This week, Defence Minister Rajnath Singh announced that the Siachen Glacier will be open for tourists, between the base camp and Kumar logistics base. A look at what has been allowed so far, and what will change now:
What does opening of Siachen Glacier to tourists entail?
As of now, civilian tourists are restricted to the Nubra Valley, which is the gateway to the Siachen Glacier, and well away from the base camp and the Siachen Battle School. Now they may be permitted to venture farther in small batches. In fact, between 2007 to 2016, the Army Adventure Cell had operated the ‘Siachen Trek’ in which small numbers of civilians were allowed to venture between the base camp and Kumar. Read in Tamil
Today, tourists are allowed up to Warshi (towards Siachen Base Camp) and also Tyakshi village ahead of Turtuk. These two villages were part of Pakistan-Occupied Kashmir until the 1971 war, and were off limits to civilians until 2010, with tourists then allowed only up to Panamik in the Nubra Valley.
Under what conditions was the Siachen Trek conducted?
It was a 30-day trek, and participants had to undergo extreme conditioning before they were allowed at the extreme heights of the glacier. The base camp is at an approximate altitude of 11,000 feet while the Kumar post is at 16,000 feet. The trek was organsied between August and September, and entailed acclimatisation at Leh and farther ahead, with a strict medical fitness regime. The trek was open for any civilian below age 45 and also included cadets from Indian Military Academy, National Defence Academy and military schools. The distance between the base camp and Kumar is 60 km and the return trek takes nine days.
What are the challenges involved in allowing tourists on the glacier?
There are environmental issues that would need to be addressed if tourism is allowed in greater numbers. The Army presence on the glacier, which is a combat zone, causes the addition of nearly 1,000 kg of waste everyday, as per one estimate. Tourists will add more waste and measures will have to be taken to dispose of it. A higher number of vehicles running close to the base camp, which itself is close to the snout of the glacier, entails the risk of increased heat and hastened retreat of the glacier. Tourism will also mean a greater logistical load on the Army. With hardly any civilian administrative arrangements there, the Army or IAF will be responsible for addressing medical needs including evacuation in an emergency.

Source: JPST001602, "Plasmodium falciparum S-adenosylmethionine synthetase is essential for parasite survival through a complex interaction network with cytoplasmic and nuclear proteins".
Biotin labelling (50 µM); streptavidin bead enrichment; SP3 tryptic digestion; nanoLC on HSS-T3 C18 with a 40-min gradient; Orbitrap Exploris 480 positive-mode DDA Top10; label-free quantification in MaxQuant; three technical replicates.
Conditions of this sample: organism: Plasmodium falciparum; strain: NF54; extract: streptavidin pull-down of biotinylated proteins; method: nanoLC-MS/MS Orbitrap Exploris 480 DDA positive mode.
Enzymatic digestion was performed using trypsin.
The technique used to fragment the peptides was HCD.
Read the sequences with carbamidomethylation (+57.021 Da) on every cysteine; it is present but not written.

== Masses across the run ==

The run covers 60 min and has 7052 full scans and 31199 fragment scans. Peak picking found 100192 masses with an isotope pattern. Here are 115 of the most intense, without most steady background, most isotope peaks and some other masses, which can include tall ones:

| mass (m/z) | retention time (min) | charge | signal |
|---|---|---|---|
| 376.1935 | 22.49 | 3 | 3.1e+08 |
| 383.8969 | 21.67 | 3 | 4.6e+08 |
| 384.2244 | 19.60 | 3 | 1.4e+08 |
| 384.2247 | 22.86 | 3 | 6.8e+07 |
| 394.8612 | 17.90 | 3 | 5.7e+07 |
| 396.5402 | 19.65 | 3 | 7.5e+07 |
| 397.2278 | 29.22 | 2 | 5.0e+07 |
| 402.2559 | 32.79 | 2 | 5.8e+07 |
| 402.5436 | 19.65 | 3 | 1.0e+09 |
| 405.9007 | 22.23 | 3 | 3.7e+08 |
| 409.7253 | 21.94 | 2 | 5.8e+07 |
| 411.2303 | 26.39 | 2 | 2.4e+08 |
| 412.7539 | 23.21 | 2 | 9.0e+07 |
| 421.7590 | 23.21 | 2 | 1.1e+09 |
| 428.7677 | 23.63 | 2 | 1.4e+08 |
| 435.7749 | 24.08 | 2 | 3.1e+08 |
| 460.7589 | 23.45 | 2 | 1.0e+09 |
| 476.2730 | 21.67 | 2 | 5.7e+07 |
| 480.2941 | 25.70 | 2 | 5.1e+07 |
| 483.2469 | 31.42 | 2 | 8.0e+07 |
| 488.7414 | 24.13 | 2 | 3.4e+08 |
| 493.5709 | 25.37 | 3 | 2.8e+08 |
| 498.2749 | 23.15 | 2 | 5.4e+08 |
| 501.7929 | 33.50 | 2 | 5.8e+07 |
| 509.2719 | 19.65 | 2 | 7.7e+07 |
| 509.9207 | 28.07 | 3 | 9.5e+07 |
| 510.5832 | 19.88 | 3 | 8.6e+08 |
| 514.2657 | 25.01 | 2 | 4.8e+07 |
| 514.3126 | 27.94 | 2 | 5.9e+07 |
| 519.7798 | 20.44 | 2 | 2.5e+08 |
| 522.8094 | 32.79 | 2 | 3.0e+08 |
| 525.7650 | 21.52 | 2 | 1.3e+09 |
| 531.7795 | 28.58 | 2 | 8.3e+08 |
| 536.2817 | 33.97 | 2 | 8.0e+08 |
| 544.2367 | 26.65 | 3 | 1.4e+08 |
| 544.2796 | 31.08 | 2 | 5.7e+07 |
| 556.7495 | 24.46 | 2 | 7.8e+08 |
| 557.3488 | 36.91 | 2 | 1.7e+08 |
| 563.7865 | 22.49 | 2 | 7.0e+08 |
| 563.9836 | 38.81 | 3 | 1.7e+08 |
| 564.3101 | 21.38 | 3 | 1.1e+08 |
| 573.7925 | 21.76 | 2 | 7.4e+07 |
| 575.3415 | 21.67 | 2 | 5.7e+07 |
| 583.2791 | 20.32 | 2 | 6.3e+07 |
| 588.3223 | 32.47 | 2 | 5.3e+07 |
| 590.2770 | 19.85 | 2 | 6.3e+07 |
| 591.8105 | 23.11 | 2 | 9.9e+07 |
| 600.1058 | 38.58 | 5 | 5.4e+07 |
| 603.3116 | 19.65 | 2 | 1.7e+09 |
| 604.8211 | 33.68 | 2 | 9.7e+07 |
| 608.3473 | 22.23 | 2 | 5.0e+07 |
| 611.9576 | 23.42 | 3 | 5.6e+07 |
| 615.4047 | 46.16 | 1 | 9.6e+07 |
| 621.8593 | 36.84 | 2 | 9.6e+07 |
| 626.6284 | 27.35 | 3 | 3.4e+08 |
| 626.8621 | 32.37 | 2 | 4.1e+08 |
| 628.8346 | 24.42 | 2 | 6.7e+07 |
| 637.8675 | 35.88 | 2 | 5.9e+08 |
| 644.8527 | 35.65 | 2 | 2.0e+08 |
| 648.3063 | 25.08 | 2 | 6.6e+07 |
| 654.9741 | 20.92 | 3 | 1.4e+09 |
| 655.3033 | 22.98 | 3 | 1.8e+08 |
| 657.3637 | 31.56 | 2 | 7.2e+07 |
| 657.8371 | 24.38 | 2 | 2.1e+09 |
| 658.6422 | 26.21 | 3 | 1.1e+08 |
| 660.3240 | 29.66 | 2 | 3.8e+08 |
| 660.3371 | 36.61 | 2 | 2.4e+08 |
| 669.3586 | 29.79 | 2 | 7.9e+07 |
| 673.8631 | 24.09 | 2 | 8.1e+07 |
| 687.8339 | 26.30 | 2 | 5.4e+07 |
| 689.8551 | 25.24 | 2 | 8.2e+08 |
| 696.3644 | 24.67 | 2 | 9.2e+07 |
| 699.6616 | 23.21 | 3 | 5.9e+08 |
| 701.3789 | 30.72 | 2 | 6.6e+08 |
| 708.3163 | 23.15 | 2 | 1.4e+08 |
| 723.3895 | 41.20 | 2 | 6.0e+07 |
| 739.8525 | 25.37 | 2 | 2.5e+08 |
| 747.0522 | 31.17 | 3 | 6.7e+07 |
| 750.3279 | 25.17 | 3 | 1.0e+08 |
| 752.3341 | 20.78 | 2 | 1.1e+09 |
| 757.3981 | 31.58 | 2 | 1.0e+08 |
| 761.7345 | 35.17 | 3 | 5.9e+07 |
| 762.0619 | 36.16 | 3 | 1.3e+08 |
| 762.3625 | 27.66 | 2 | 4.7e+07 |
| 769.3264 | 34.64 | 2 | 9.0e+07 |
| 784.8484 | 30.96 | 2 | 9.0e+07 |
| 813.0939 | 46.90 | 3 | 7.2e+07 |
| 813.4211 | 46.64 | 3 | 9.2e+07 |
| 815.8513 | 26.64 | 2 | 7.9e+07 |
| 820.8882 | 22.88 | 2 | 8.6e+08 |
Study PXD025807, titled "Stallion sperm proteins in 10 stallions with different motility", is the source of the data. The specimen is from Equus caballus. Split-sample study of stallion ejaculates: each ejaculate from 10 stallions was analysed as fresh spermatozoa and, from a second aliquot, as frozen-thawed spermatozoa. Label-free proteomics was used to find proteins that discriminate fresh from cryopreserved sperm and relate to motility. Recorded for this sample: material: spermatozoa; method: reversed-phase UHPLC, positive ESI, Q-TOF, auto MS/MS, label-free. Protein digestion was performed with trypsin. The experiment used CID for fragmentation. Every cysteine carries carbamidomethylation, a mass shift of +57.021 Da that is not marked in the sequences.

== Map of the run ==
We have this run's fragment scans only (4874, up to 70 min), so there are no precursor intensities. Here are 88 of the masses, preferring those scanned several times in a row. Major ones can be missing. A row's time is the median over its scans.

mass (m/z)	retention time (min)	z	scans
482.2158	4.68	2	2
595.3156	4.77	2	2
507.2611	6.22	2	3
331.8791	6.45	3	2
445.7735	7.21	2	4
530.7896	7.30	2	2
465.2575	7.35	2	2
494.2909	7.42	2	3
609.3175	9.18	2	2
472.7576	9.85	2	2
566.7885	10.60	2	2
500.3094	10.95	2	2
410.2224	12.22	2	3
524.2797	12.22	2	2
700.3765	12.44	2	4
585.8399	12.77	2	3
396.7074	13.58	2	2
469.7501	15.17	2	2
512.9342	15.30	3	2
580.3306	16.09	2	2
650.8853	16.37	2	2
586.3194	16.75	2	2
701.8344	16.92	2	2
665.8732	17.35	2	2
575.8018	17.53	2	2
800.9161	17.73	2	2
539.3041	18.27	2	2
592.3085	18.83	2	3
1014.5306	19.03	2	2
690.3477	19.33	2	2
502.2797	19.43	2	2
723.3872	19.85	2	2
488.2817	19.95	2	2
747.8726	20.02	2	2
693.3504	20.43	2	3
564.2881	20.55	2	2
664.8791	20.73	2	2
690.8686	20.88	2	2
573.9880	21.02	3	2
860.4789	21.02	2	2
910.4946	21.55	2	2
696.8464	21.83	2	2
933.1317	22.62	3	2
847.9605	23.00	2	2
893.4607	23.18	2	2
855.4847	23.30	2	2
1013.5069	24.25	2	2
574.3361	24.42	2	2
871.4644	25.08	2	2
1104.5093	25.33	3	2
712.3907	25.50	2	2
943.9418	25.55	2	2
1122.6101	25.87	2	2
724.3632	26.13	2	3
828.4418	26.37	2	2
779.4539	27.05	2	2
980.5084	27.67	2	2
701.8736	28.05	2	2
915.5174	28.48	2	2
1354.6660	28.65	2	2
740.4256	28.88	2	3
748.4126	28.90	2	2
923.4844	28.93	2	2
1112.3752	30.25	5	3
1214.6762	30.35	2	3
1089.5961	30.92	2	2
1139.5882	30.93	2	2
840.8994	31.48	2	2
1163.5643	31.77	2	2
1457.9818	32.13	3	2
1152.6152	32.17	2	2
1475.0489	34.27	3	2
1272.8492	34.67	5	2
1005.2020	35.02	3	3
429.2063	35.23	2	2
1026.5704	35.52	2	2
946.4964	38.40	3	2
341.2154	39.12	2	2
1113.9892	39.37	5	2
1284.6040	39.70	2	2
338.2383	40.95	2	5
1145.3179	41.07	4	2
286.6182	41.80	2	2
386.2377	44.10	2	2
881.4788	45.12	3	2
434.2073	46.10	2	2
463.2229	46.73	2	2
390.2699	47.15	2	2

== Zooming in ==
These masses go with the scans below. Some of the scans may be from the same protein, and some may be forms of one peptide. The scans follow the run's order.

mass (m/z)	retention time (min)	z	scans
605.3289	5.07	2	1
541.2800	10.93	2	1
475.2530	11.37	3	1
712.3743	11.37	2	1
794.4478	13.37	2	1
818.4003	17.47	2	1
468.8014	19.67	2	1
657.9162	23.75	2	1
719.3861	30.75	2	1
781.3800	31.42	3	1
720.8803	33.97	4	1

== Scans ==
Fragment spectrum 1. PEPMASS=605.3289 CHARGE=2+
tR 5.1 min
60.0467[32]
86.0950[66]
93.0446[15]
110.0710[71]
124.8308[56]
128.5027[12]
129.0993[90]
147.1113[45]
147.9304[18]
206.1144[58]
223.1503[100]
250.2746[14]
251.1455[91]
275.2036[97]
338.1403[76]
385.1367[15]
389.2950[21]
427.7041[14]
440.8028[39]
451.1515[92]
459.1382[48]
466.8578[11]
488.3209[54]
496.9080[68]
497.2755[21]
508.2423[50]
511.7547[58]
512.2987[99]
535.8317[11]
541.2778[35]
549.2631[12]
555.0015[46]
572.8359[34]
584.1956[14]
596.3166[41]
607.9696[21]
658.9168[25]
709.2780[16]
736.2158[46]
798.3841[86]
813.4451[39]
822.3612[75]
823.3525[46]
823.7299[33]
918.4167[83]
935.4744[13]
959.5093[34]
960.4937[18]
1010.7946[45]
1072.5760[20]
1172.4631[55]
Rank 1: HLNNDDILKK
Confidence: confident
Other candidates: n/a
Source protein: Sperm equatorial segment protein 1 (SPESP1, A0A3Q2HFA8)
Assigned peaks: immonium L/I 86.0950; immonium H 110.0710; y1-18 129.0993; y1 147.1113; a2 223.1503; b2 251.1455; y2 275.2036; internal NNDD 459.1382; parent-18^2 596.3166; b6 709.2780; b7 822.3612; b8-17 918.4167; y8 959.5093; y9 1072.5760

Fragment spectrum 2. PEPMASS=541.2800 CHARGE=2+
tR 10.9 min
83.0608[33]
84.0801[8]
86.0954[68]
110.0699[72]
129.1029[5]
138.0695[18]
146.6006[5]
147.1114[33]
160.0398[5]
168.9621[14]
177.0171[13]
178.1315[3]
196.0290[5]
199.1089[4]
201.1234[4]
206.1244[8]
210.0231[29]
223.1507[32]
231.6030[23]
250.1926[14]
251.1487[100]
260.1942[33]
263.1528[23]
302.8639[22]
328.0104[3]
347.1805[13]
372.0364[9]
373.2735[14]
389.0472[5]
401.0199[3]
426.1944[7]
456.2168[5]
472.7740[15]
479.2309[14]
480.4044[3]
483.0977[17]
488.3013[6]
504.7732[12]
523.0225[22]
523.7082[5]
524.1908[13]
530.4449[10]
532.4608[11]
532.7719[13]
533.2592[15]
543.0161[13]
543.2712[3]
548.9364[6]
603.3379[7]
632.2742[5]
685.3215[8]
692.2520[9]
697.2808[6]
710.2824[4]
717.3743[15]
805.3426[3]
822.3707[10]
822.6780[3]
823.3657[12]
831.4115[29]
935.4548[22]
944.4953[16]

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What kind of medical facilities exist in the area?
There are rudimentary civilian medical facilities in the Nubra Valley, but at some distance from the Siachen Glacier. There is a Sub-District Hospital at Diskit, 120 km from Leh, which is centrally heated and has a bed strength of 50 with X-ray, ultrasound, and laboratory facilities as well as a dental unit. More advanced treatment is available at the Military Hospital in Hunder and SMH Memorial Hospital in Leh, which has a bed strength of 150.
How peaceful is Siachen Glacier now?
Until the ceasefire came into effect in 2003, the Siachen Glacier was the highest battlefield in the world with artillery duels taking place almost every day, with raids and counter-raids by both armies. Today, the artillery guns have fallen silent, but there is no let-up in the vigil at posts located as high as 23,000 feet on the Saltoro Ridge, which dominates the glacier.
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